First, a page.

Hillsdale College Sues the University of Missouri
July 26, 2019 | Emily Koons Jae
Another donor intent story made headlines when Hillsdale College sued the University of Missouri over a bequest from Mr. Sherlock Hibbs. In his will executed in 2002, Mr. Hibbs left $5 million to the University of Missouri, his alma mater, to endow six positions at the university’s Trulaske College of Business.
The twist? In addition to the unusual wording of his gift restriction to endow the positions for faculty who are “dedicated and articulate disciple[s] of the Ludwig von Mises (Austrian) School of Economics,” he included a unique mechanism to preserve his intent: Mr. Hibbs asked that a third party, Hillsdale College, oversee the use of his gift and ensure his intent was honored.
Hillsdale is now suing Missouri for the endowment, asserting that the university has failed to meet the requirements of the gift by hiring faculty with no meaningful research in or connection to Austrian economics.
A statement from Hillsdale asserted, “Rather than comply with Mr. Hibbs’ explicit wishes, the University of Missouri searched for a workaround.” Emails between College of Business Dean Bruce J. Walker and his colleagues in 2006 suggest that the University of Missouri sought a way around Hibbs’ mandate by simply recasting descriptions of existing faculty members. Five of the six positions were made internally, and an outside search was only conducted for one position.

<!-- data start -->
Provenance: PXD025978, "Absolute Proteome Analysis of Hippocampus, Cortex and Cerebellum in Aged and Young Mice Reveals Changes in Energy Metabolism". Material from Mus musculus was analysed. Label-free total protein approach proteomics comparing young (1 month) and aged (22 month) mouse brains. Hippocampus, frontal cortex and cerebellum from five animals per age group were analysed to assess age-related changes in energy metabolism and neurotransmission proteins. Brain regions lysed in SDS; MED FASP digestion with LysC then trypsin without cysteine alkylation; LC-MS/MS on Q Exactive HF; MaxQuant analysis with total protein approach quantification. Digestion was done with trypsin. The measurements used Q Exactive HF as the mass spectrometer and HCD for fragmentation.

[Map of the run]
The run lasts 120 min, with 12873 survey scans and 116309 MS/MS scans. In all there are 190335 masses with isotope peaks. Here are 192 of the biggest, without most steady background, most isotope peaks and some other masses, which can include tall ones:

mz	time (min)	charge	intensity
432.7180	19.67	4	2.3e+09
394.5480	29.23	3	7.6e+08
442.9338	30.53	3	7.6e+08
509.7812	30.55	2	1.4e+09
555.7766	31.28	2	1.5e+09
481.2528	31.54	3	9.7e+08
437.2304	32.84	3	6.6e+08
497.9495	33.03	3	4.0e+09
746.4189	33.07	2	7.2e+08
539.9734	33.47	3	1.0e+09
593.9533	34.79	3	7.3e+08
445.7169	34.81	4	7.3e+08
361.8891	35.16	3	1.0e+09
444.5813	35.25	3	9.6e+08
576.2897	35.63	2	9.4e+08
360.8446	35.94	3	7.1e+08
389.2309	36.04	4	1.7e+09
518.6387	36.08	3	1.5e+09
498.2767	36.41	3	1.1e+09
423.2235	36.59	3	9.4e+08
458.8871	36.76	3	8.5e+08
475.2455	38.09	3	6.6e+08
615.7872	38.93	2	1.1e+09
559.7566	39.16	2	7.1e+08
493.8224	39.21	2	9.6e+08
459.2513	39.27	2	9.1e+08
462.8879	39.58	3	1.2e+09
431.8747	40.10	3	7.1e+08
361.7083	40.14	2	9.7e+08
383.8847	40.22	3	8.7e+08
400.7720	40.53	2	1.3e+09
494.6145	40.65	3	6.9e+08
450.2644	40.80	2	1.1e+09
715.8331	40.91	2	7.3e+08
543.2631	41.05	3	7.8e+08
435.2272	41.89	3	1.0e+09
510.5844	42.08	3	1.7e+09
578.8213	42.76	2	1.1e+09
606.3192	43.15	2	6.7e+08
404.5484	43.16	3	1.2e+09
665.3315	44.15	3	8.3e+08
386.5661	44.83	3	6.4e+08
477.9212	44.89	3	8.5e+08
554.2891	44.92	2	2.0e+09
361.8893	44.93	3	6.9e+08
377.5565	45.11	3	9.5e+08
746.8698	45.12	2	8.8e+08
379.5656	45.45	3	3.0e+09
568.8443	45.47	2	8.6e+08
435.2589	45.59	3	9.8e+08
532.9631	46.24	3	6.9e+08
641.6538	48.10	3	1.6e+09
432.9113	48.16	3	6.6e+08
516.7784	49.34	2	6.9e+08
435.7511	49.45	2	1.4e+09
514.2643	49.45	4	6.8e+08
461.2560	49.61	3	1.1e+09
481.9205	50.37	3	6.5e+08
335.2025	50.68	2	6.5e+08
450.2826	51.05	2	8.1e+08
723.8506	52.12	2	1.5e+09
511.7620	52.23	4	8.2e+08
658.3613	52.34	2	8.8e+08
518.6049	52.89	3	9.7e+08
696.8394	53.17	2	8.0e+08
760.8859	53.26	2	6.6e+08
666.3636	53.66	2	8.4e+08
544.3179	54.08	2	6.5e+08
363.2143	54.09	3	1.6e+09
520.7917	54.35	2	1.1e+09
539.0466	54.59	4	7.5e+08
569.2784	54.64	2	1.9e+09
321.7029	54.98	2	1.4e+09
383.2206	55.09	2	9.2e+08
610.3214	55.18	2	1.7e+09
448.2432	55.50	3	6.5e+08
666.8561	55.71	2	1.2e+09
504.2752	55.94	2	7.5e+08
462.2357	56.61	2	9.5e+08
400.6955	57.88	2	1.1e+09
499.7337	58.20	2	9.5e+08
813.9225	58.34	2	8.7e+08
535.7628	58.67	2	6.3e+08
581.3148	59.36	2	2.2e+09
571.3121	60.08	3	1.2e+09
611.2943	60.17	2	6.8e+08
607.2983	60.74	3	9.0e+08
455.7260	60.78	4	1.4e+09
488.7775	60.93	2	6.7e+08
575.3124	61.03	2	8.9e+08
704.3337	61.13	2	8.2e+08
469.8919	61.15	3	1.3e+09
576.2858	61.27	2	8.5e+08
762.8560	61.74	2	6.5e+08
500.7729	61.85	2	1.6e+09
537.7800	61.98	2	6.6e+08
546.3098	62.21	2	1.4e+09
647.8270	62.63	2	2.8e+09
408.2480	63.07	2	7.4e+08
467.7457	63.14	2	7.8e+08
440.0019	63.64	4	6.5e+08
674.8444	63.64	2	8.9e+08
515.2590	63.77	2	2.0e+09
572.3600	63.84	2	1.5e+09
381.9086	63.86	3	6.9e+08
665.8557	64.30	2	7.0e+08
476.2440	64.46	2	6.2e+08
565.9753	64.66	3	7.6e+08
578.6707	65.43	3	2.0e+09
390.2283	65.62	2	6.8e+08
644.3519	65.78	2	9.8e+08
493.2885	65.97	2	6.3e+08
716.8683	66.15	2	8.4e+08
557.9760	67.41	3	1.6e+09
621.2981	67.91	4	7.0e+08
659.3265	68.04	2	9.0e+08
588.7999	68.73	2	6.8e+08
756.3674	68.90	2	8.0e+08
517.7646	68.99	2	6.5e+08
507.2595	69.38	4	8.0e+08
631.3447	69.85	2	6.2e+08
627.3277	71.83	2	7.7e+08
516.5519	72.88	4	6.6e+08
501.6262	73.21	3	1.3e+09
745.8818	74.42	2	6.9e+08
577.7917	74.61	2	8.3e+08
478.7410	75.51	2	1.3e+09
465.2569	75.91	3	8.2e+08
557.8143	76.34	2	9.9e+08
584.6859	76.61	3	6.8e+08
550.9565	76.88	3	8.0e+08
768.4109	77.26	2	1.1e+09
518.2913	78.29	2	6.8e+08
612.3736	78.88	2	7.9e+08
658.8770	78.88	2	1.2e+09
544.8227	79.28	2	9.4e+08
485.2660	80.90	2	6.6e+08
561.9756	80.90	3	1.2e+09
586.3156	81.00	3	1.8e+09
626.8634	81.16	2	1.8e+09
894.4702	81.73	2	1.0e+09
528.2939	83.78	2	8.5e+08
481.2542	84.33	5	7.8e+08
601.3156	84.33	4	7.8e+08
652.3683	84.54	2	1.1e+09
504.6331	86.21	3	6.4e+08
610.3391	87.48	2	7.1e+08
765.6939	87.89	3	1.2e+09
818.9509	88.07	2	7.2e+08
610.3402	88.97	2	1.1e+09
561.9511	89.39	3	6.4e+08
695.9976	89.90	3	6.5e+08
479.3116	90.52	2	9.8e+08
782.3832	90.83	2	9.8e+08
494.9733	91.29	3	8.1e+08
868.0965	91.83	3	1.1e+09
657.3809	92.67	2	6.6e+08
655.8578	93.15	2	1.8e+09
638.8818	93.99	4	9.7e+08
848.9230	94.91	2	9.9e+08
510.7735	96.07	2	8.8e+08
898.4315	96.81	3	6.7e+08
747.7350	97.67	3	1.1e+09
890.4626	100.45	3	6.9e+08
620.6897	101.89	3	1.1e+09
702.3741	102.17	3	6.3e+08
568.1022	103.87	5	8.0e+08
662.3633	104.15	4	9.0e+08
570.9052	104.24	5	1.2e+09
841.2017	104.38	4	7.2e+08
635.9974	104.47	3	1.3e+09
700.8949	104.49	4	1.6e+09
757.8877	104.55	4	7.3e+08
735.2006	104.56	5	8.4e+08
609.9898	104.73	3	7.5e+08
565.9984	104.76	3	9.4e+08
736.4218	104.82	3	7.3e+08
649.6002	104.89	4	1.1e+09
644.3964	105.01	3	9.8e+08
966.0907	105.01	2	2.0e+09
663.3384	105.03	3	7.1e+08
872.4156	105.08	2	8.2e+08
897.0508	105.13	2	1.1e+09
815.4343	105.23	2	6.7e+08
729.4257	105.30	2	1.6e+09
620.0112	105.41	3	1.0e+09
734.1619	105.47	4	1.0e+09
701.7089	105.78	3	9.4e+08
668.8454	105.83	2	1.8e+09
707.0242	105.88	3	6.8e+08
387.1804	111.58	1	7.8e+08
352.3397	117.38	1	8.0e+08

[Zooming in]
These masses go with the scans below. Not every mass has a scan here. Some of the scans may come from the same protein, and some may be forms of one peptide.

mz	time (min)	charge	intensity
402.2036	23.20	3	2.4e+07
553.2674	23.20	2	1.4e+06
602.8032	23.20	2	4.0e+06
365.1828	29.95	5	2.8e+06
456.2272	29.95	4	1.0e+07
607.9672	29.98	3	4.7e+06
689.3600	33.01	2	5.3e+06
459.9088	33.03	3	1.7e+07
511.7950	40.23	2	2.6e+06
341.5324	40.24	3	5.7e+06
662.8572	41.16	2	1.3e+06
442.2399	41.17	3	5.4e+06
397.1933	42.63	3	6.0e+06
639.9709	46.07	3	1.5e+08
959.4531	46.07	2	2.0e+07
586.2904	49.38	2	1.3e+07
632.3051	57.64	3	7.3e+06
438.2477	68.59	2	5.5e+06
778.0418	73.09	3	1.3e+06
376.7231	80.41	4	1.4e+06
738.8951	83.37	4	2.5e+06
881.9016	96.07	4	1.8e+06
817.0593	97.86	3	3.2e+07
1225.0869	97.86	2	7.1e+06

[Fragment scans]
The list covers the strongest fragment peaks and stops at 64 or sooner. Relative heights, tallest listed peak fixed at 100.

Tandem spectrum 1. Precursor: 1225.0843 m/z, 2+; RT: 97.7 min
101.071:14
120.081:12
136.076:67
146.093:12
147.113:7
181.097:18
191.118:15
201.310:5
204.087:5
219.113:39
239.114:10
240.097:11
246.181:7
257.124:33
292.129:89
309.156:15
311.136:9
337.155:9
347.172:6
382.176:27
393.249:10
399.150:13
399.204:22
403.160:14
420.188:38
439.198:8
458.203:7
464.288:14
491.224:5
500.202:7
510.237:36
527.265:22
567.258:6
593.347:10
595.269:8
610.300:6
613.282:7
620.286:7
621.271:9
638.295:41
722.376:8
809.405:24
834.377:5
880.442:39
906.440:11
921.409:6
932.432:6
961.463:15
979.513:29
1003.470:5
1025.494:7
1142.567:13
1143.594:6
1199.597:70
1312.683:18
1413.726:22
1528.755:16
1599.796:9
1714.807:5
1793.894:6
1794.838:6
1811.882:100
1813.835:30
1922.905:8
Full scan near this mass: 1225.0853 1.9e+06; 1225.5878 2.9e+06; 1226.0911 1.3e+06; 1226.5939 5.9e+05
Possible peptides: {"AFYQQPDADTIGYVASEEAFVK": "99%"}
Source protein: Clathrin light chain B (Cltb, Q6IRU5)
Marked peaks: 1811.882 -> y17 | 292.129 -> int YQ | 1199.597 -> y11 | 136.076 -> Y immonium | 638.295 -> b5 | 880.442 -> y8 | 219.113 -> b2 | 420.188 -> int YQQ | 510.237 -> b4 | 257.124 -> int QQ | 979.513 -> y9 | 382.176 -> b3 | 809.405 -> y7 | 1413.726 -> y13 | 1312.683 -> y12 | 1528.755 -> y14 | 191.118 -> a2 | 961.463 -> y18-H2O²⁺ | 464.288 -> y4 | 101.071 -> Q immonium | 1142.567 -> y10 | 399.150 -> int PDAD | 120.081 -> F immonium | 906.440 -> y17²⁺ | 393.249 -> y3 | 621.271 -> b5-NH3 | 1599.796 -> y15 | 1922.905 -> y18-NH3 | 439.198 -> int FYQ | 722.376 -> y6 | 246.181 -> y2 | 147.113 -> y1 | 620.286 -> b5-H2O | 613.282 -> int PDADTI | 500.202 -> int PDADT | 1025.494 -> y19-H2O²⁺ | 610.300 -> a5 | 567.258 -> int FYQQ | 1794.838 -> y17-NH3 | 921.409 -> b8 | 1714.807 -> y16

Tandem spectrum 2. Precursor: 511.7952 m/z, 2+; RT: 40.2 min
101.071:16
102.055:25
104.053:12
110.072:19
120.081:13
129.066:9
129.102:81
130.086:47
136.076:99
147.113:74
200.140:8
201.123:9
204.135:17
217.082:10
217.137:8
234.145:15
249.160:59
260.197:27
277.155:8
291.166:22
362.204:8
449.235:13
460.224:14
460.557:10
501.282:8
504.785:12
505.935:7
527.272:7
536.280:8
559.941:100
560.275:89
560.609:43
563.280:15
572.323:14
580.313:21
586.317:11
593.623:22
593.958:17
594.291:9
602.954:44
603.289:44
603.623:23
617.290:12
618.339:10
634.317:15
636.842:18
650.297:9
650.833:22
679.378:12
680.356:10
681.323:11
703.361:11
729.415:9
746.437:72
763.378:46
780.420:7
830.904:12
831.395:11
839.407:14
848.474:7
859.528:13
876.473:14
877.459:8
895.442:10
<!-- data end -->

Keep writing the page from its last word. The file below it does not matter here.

As one would expect, the debacle has sparked a contentious debate. Several commentators have questioned whether Mr. Hibbs’ gift restriction violates academic freedom. The time for that conversation, however, has long passed. If the University of Missouri objected to the gift’s restrictions, leadership should have turned the gift down in 2002.
A well-designed gift agreement, grounded in a trusting relationship between donor and institution, would likely have averted a costly lawsuit. Gift agreements present the donor with an opportunity to clearly articulate his or her wishes and present the university with an opportunity to define its institutional boundaries. Universities have the right to reject a gift if it infringes upon the integrity of their institution, just as donors have the right to withhold their gift if they lack confidence that it will be executed well.
Angelo Pizzagalli’s gift to the University of Vermont, which endowed a Chair of Free Enterprise at his alma mater, demonstrates a better way forward for donors who wish to target their giving. Mr. Pizzagalli made the gift during his lifetime and worked with the university to clearly define his $3 million gift to the University of Vermont’s business school, preserving both donor intent and academic freedom. The university celebrated the investiture of Professor Andrey Ukhov as the inaugural Pizzagalli Chair of Free Enterprise, and this fall, Professor Ukhov will teach a course titled “Free Markets & Free Enterprise.”